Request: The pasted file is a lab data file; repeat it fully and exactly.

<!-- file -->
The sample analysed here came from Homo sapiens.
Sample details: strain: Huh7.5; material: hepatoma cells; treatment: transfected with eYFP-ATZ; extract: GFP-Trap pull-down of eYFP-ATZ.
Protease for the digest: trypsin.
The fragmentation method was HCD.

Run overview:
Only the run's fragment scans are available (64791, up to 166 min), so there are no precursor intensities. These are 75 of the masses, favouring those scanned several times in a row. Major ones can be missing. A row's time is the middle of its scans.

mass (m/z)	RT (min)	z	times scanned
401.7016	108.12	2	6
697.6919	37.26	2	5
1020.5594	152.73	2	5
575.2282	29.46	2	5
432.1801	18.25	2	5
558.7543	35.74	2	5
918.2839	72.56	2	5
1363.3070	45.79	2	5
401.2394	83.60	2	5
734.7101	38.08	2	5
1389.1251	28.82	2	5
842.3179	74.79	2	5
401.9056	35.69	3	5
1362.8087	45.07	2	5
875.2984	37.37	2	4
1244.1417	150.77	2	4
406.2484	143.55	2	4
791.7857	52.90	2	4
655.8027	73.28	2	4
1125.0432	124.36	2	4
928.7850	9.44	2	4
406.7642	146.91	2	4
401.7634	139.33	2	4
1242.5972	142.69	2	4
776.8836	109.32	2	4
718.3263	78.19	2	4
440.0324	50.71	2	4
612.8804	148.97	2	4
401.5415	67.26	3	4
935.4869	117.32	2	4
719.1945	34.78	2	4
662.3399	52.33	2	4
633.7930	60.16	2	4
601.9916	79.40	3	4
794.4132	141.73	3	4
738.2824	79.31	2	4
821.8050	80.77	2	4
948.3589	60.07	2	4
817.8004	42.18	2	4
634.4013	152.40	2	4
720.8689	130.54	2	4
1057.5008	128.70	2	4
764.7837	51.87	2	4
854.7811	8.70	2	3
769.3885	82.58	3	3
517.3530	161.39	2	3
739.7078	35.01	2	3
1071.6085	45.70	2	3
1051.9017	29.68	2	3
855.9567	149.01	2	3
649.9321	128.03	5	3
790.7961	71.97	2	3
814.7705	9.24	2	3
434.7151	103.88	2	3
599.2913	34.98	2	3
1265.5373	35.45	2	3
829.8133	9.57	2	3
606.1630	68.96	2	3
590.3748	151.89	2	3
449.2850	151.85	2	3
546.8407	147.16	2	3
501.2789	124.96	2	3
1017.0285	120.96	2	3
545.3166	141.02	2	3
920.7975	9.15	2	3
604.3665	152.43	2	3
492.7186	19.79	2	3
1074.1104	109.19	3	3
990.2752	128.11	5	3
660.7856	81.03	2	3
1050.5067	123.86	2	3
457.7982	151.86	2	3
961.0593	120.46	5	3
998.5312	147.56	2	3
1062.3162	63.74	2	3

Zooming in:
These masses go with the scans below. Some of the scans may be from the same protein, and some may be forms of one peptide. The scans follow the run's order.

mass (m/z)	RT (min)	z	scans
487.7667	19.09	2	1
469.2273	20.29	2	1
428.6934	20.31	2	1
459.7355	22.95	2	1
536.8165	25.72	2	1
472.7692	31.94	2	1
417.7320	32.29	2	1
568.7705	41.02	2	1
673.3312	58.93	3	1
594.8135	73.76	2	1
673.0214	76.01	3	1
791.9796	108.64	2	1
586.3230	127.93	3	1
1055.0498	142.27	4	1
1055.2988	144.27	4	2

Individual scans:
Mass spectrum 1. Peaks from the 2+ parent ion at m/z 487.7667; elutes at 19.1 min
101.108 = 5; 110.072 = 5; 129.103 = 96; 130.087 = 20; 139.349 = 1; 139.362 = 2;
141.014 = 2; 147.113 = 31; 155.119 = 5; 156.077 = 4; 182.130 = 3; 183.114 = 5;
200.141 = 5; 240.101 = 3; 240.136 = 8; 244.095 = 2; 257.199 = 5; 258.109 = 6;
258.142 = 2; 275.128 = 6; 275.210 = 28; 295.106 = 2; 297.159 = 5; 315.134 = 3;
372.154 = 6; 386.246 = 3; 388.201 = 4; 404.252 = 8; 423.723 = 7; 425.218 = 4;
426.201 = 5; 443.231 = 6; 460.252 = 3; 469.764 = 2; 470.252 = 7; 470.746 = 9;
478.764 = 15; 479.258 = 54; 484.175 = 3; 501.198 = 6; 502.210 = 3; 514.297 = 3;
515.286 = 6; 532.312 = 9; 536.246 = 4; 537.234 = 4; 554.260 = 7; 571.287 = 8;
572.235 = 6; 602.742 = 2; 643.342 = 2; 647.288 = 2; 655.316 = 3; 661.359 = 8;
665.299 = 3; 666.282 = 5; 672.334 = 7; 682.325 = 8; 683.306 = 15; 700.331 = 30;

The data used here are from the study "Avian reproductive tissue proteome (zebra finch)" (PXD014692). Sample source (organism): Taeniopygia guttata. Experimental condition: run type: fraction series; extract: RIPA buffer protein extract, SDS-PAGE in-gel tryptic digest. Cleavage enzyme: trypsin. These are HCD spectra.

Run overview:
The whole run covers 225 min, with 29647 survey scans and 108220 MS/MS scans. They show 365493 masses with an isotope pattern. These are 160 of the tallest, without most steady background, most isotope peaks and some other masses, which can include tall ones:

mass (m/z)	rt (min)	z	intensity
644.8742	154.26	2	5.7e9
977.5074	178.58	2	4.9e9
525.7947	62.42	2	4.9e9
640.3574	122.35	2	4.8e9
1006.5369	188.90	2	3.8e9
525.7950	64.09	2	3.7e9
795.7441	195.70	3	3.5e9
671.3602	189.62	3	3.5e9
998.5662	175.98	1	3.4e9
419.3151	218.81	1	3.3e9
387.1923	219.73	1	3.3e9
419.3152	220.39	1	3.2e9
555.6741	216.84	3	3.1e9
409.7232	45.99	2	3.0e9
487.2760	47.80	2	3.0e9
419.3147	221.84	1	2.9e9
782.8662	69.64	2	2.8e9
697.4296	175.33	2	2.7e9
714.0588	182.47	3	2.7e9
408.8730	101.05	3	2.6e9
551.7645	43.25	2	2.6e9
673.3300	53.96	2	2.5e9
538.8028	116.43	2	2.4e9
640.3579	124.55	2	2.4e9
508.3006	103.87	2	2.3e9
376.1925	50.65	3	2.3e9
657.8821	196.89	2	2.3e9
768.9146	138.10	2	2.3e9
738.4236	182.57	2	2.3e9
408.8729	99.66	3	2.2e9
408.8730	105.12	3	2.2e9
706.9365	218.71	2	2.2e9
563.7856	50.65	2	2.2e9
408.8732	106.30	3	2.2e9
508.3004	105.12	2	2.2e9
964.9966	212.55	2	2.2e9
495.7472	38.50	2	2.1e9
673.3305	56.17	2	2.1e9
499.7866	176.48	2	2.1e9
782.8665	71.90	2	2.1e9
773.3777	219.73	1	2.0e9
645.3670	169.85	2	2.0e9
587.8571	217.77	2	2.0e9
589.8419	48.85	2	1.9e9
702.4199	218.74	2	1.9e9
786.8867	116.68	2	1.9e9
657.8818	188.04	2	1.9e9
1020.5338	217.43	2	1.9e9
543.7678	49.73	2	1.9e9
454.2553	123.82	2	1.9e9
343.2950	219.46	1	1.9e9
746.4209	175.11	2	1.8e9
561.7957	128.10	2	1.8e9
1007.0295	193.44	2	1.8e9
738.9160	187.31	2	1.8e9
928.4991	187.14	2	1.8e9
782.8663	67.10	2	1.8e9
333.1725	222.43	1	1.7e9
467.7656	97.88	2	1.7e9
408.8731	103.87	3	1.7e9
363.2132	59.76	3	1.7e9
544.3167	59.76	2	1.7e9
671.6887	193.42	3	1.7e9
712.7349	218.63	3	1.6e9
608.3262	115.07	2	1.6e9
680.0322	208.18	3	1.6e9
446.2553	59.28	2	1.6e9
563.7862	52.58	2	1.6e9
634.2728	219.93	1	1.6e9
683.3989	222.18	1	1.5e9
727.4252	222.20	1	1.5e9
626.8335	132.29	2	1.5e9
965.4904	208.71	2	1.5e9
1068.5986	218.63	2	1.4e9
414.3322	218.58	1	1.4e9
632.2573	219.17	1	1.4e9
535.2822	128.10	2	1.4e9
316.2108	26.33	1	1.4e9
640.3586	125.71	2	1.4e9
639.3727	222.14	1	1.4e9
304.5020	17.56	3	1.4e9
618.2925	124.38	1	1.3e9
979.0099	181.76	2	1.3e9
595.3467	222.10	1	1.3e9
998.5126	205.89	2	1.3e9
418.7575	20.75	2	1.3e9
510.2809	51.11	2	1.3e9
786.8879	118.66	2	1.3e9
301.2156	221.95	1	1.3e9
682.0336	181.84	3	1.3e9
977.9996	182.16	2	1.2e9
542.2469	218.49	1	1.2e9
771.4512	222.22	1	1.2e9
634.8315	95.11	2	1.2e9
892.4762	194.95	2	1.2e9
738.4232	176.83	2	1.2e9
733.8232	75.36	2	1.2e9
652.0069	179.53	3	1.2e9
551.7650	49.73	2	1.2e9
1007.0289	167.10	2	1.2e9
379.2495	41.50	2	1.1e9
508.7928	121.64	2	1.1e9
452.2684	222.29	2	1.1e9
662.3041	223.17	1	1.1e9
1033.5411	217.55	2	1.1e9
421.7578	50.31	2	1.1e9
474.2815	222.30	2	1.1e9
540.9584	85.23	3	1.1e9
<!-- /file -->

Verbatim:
The sample analysed here came from Homo sapiens.
Sample details: strain: Huh7.5; material: hepatoma cells; treatment: transfected with eYFP-ATZ; extract: GFP-Trap pull-down of eYFP-ATZ.
Protease for the digest: trypsin.
The fragmentation method was HCD.

Run overview:
Only the run's fragment scans are available (64791, up to 166 min), so there are no precursor intensities. These are 75 of the masses, favouring those scanned several times in a row. Major ones can be missing. A row's time is the middle of its scans.

mass (m/z)	RT (min)	z	times scanned
401.7016	108.12	2	6
697.6919	37.26	2	5
1020.5594	152.73	2	5
575.2282	29.46	2	5
432.1801	18.25	2	5
558.7543	35.74	2	5
918.2839	72.56	2	5
1363.3070	45.79	2	5
401.2394	83.60	2	5
734.7101	38.08	2	5
1389.1251	28.82	2	5
842.3179	74.79	2	5
401.9056	35.69	3	5
1362.8087	45.07	2	5
875.2984	37.37	2	4
1244.1417	150.77	2	4
406.2484	143.55	2	4
791.7857	52.90	2	4
655.8027	73.28	2	4
1125.0432	124.36	2	4
928.7850	9.44	2	4
406.7642	146.91	2	4
401.7634	139.33	2	4
1242.5972	142.69	2	4
776.8836	109.32	2	4
718.3263	78.19	2	4
440.0324	50.71	2	4
612.8804	148.97	2	4
401.5415	67.26	3	4
935.4869	117.32	2	4
719.1945	34.78	2	4
662.3399	52.33	2	4
633.7930	60.16	2	4
601.9916	79.40	3	4
794.4132	141.73	3	4
738.2824	79.31	2	4
821.8050	80.77	2	4
948.3589	60.07	2	4
817.8004	42.18	2	4
634.4013	152.40	2	4
720.8689	130.54	2	4
1057.5008	128.70	2	4
764.7837	51.87	2	4
854.7811	8.70	2	3
769.3885	82.58	3	3
517.3530	161.39	2	3
739.7078	35.01	2	3
1071.6085	45.70	2	3
1051.9017	29.68	2	3
855.9567	149.01	2	3
649.9321	128.03	5	3
790.7961	71.97	2	3
814.7705	9.24	2	3
434.7151	103.88	2	3
599.2913	34.98	2	3
1265.5373	35.45	2	3
829.8133	9.57	2	3
606.1630	68.96	2	3
590.3748	151.89	2	3
449.2850	151.85	2	3
546.8407	147.16	2	3
501.2789	124.96	2	3
1017.0285	120.96	2	3
545.3166	141.02	2	3
920.7975	9.15	2	3
604.3665	152.43	2	3
492.7186	19.79	2	3
1074.1104	109.19	3	3
990.2752	128.11	5	3
660.7856	81.03	2	3
1050.5067	123.86	2	3
457.7982	151.86	2	3
961.0593	120.46	5	3
998.5312	147.56	2	3
1062.3162	63.74	2	3

Zooming in:
These masses go with the scans below. Some of the scans may be from the same protein, and some may be forms of one peptide. The scans follow the run's order.

mass (m/z)	RT (min)	z	scans
487.7667	19.09	2	1
469.2273	20.29	2	1
428.6934	20.31	2	1
459.7355	22.95	2	1
536.8165	25.72	2	1
472.7692	31.94	2	1
417.7320	32.29	2	1
568.7705	41.02	2	1
673.3312	58.93	3	1
594.8135	73.76	2	1
673.0214	76.01	3	1
791.9796	108.64	2	1
586.3230	127.93	3	1
1055.0498	142.27	4	1
1055.2988	144.27	4	2

Individual scans:
Mass spectrum 1. Peaks from the 2+ parent ion at m/z 487.7667; elutes at 19.1 min
101.108 = 5; 110.072 = 5; 129.103 = 96; 130.087 = 20; 139.349 = 1; 139.362 = 2;
141.014 = 2; 147.113 = 31; 155.119 = 5; 156.077 = 4; 182.130 = 3; 183.114 = 5;
200.141 = 5; 240.101 = 3; 240.136 = 8; 244.095 = 2; 257.199 = 5; 258.109 = 6;
258.142 = 2; 275.128 = 6; 275.210 = 28; 295.106 = 2; 297.159 = 5; 315.134 = 3;
372.154 = 6; 386.246 = 3; 388.201 = 4; 404.252 = 8; 423.723 = 7; 425.218 = 4;
426.201 = 5; 443.231 = 6; 460.252 = 3; 469.764 = 2; 470.252 = 7; 470.746 = 9;
478.764 = 15; 479.258 = 54; 484.175 = 3; 501.198 = 6; 502.210 = 3; 514.297 = 3;
515.286 = 6; 532.312 = 9; 536.246 = 4; 537.234 = 4; 554.260 = 7; 571.287 = 8;
572.235 = 6; 602.742 = 2; 643.342 = 2; 647.288 = 2; 655.316 = 3; 661.359 = 8;
665.299 = 3; 666.282 = 5; 672.334 = 7; 682.325 = 8; 683.306 = 15; 700.331 = 30;

The data used here are from the study "Avian reproductive tissue proteome (zebra finch)" (PXD014692). Sample source (organism): Taeniopygia guttata. Experimental condition: run type: fraction series; extract: RIPA buffer protein extract, SDS-PAGE in-gel tryptic digest. Cleavage enzyme: trypsin. These are HCD spectra.

Run overview:
The whole run covers 225 min, with 29647 survey scans and 108220 MS/MS scans. They show 365493 masses with an isotope pattern. These are 160 of the tallest, without most steady background, most isotope peaks and some other masses, which can include tall ones:

mass (m/z)	rt (min)	z	intensity
644.8742	154.26	2	5.7e9
977.5074	178.58	2	4.9e9
525.7947	62.42	2	4.9e9
640.3574	122.35	2	4.8e9
1006.5369	188.90	2	3.8e9
525.7950	64.09	2	3.7e9
795.7441	195.70	3	3.5e9
671.3602	189.62	3	3.5e9
998.5662	175.98	1	3.4e9
419.3151	218.81	1	3.3e9
387.1923	219.73	1	3.3e9
419.3152	220.39	1	3.2e9
555.6741	216.84	3	3.1e9
409.7232	45.99	2	3.0e9
487.2760	47.80	2	3.0e9
419.3147	221.84	1	2.9e9
782.8662	69.64	2	2.8e9
697.4296	175.33	2	2.7e9
714.0588	182.47	3	2.7e9
408.8730	101.05	3	2.6e9
551.7645	43.25	2	2.6e9
673.3300	53.96	2	2.5e9
538.8028	116.43	2	2.4e9
640.3579	124.55	2	2.4e9
508.3006	103.87	2	2.3e9
376.1925	50.65	3	2.3e9
657.8821	196.89	2	2.3e9
768.9146	138.10	2	2.3e9
738.4236	182.57	2	2.3e9
408.8729	99.66	3	2.2e9
408.8730	105.12	3	2.2e9
706.9365	218.71	2	2.2e9
563.7856	50.65	2	2.2e9
408.8732	106.30	3	2.2e9
508.3004	105.12	2	2.2e9
964.9966	212.55	2	2.2e9
495.7472	38.50	2	2.1e9
673.3305	56.17	2	2.1e9
499.7866	176.48	2	2.1e9
782.8665	71.90	2	2.1e9
773.3777	219.73	1	2.0e9
645.3670	169.85	2	2.0e9
587.8571	217.77	2	2.0e9
589.8419	48.85	2	1.9e9
702.4199	218.74	2	1.9e9
786.8867	116.68	2	1.9e9
657.8818	188.04	2	1.9e9
1020.5338	217.43	2	1.9e9
543.7678	49.73	2	1.9e9
454.2553	123.82	2	1.9e9
343.2950	219.46	1	1.9e9
746.4209	175.11	2	1.8e9
561.7957	128.10	2	1.8e9
1007.0295	193.44	2	1.8e9
738.9160	187.31	2	1.8e9
928.4991	187.14	2	1.8e9
782.8663	67.10	2	1.8e9
333.1725	222.43	1	1.7e9
467.7656	97.88	2	1.7e9
408.8731	103.87	3	1.7e9
363.2132	59.76	3	1.7e9
544.3167	59.76	2	1.7e9
671.6887	193.42	3	1.7e9
712.7349	218.63	3	1.6e9
608.3262	115.07	2	1.6e9
680.0322	208.18	3	1.6e9
446.2553	59.28	2	1.6e9
563.7862	52.58	2	1.6e9
634.2728	219.93	1	1.6e9
683.3989	222.18	1	1.5e9
727.4252	222.20	1	1.5e9
626.8335	132.29	2	1.5e9
965.4904	208.71	2	1.5e9
1068.5986	218.63	2	1.4e9
414.3322	218.58	1	1.4e9
632.2573	219.17	1	1.4e9
535.2822	128.10	2	1.4e9
316.2108	26.33	1	1.4e9
640.3586	125.71	2	1.4e9
639.3727	222.14	1	1.4e9
304.5020	17.56	3	1.4e9
618.2925	124.38	1	1.3e9
979.0099	181.76	2	1.3e9
595.3467	222.10	1	1.3e9
998.5126	205.89	2	1.3e9
418.7575	20.75	2	1.3e9
510.2809	51.11	2	1.3e9
786.8879	118.66	2	1.3e9
301.2156	221.95	1	1.3e9
682.0336	181.84	3	1.3e9
977.9996	182.16	2	1.2e9
542.2469	218.49	1	1.2e9
771.4512	222.22	1	1.2e9
634.8315	95.11	2	1.2e9
892.4762	194.95	2	1.2e9
738.4232	176.83	2	1.2e9
733.8232	75.36	2	1.2e9
652.0069	179.53	3	1.2e9
551.7650	49.73	2	1.2e9
1007.0289	167.10	2	1.2e9
379.2495	41.50	2	1.1e9
508.7928	121.64	2	1.1e9
452.2684	222.29	2	1.1e9
662.3041	223.17	1	1.1e9
1033.5411	217.55	2	1.1e9
421.7578	50.31	2	1.1e9
474.2815	222.30	2	1.1e9
540.9584	85.23	3	1.1e9